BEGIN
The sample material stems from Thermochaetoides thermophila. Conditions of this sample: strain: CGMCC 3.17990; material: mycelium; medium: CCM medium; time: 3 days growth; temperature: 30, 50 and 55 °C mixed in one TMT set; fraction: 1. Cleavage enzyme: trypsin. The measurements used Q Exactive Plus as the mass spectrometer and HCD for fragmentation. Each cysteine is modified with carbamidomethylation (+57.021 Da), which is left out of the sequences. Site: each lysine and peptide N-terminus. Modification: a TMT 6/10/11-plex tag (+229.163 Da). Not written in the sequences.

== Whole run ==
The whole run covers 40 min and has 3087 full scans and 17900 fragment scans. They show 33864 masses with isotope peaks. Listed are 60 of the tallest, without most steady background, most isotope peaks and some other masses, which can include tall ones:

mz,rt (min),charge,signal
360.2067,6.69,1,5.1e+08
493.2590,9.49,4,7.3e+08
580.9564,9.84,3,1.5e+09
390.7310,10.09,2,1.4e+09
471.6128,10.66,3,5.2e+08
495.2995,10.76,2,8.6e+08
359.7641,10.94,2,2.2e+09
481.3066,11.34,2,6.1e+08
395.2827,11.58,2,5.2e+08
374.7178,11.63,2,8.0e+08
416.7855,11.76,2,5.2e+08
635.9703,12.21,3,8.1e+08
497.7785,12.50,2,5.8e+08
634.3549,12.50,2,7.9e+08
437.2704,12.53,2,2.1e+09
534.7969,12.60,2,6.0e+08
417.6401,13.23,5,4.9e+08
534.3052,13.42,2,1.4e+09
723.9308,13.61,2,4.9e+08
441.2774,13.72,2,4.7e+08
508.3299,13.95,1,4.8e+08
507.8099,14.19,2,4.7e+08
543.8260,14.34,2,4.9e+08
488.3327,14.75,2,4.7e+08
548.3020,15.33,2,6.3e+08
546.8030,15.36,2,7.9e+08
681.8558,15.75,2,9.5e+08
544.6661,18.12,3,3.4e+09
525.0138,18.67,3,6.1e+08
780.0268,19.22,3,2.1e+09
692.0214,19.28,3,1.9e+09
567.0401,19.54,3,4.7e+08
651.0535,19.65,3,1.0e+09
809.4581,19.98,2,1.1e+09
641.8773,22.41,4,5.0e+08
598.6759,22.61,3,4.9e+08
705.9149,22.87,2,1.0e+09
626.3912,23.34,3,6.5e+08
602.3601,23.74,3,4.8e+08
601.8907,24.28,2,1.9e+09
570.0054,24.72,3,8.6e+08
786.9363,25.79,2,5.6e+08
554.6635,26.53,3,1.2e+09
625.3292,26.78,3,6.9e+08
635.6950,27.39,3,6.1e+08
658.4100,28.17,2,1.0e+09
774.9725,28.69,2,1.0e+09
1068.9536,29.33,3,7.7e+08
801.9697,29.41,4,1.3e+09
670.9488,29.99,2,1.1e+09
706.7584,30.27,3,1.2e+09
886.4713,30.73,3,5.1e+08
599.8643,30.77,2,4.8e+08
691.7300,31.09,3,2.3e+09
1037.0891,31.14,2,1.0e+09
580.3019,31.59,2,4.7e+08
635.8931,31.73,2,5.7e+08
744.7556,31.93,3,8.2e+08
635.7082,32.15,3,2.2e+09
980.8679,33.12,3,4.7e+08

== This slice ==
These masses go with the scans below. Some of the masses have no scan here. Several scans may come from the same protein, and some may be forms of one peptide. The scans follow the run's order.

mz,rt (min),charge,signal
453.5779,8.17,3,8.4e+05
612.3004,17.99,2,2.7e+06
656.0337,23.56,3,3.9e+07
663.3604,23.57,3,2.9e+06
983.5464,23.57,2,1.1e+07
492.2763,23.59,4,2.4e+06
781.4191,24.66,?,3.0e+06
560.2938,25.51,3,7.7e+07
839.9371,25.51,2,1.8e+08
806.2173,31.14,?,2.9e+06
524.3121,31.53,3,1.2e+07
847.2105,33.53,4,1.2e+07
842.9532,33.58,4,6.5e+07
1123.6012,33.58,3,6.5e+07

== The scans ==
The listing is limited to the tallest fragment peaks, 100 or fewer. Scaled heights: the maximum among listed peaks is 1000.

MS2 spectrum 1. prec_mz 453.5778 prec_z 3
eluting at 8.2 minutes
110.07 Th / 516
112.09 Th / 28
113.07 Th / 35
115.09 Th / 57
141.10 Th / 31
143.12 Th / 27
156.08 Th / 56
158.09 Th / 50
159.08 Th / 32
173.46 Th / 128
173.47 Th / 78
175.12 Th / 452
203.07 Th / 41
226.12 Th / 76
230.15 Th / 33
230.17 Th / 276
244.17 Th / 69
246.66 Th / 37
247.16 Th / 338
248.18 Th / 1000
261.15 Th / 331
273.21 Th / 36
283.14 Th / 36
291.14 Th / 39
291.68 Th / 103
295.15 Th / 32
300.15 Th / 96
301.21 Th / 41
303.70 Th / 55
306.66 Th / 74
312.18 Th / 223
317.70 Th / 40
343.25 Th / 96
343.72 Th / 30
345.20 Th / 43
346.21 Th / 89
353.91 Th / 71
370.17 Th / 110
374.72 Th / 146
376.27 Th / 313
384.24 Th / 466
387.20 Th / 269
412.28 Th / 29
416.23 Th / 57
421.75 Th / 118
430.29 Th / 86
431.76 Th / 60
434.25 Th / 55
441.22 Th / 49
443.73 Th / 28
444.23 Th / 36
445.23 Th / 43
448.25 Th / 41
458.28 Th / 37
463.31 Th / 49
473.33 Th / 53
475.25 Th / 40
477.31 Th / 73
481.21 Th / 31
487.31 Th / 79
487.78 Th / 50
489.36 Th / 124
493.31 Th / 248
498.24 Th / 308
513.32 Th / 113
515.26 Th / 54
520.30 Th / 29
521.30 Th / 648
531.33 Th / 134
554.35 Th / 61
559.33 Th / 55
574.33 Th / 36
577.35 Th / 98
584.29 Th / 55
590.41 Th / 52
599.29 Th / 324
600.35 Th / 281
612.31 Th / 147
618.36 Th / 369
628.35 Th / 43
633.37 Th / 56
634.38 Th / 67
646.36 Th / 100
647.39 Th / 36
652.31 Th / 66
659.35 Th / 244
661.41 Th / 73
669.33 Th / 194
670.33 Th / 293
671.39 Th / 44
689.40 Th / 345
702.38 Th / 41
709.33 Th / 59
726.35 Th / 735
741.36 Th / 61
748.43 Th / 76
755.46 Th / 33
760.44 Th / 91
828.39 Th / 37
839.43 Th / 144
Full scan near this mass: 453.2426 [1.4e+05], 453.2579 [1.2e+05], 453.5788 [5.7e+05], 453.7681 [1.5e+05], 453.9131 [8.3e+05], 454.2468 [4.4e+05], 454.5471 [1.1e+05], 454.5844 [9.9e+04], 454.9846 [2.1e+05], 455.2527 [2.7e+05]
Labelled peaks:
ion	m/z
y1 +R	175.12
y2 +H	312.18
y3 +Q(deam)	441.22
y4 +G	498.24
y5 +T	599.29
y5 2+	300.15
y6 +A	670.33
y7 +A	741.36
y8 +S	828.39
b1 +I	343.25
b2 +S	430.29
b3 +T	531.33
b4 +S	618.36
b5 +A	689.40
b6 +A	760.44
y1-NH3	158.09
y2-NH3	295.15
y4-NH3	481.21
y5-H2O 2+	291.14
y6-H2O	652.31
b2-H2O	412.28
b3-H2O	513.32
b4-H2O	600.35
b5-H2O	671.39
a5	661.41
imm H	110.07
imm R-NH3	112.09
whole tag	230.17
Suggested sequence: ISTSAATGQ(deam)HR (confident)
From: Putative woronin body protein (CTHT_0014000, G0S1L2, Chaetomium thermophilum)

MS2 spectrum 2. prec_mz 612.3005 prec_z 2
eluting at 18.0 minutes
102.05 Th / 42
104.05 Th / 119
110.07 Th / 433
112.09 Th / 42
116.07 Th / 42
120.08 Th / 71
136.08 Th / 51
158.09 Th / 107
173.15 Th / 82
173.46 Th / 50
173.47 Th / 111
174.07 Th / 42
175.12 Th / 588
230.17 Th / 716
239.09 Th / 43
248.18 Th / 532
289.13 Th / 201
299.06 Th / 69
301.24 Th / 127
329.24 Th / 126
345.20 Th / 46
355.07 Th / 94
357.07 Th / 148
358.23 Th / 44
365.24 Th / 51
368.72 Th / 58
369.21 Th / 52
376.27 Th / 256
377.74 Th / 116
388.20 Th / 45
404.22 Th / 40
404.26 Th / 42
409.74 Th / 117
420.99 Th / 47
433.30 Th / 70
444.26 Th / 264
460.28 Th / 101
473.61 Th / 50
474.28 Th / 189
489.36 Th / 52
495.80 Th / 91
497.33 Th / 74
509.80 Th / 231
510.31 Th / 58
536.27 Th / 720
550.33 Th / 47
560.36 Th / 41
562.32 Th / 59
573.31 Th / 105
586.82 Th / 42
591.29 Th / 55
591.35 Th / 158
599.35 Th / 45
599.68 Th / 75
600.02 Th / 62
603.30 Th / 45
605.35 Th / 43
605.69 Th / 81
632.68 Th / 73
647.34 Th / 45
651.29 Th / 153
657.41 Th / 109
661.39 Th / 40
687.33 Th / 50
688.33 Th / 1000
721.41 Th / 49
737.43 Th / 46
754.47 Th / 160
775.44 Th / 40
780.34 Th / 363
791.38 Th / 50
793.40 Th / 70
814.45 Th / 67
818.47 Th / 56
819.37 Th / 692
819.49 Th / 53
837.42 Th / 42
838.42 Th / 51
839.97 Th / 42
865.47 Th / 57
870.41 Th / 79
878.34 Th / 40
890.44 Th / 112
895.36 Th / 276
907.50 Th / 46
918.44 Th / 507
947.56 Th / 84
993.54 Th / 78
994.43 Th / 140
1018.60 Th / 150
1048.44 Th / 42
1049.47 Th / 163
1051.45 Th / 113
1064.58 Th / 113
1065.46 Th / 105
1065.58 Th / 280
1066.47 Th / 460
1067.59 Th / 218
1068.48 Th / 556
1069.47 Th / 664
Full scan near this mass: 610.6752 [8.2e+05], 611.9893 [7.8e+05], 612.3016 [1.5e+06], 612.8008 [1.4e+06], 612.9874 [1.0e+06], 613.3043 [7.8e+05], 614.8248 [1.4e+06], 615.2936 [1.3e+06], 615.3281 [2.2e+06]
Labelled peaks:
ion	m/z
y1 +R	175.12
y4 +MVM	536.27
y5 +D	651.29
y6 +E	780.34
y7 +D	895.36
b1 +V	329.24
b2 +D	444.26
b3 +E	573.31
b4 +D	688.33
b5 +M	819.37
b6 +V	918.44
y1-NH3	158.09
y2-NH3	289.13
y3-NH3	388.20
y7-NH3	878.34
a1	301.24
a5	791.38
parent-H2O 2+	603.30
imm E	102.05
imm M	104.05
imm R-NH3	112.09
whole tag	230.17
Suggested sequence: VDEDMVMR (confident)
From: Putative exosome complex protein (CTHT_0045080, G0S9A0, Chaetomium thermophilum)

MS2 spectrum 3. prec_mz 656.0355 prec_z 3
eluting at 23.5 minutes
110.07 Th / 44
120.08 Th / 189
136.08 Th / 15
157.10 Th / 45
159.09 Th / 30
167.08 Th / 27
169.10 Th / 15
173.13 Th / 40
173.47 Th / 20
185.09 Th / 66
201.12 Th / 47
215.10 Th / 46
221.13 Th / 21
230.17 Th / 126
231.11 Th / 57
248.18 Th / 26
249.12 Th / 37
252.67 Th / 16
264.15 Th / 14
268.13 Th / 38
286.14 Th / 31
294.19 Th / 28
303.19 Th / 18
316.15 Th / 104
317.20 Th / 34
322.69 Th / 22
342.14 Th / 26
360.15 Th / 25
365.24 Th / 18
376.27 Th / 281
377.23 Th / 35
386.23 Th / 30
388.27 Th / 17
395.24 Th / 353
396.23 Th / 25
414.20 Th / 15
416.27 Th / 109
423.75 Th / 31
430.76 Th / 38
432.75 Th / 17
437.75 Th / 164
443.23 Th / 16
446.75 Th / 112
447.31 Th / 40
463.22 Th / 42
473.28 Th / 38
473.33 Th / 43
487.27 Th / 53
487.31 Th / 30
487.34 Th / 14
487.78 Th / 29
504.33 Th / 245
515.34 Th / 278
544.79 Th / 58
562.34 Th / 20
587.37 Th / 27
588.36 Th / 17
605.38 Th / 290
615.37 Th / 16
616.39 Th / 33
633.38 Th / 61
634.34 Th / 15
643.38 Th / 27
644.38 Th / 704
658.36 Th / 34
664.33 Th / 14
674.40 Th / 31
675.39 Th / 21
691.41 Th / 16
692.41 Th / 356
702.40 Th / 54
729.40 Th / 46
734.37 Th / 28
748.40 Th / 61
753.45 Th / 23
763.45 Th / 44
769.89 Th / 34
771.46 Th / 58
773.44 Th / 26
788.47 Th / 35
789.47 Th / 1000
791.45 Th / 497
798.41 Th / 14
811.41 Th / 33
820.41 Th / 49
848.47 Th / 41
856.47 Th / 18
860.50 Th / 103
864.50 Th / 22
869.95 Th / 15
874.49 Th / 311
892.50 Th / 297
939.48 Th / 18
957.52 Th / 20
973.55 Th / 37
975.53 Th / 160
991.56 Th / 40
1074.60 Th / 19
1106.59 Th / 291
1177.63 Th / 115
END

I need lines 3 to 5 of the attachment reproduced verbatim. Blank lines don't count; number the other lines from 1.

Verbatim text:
The whole run covers 40 min and has 3087 full scans and 17900 fragment scans. They show 33864 masses with isotope peaks. Listed are 60 of the tallest, without most steady background, most isotope peaks and some other masses, which can include tall ones:

mz,rt (min),charge,signal
360.2067,6.69,1,5.1e+08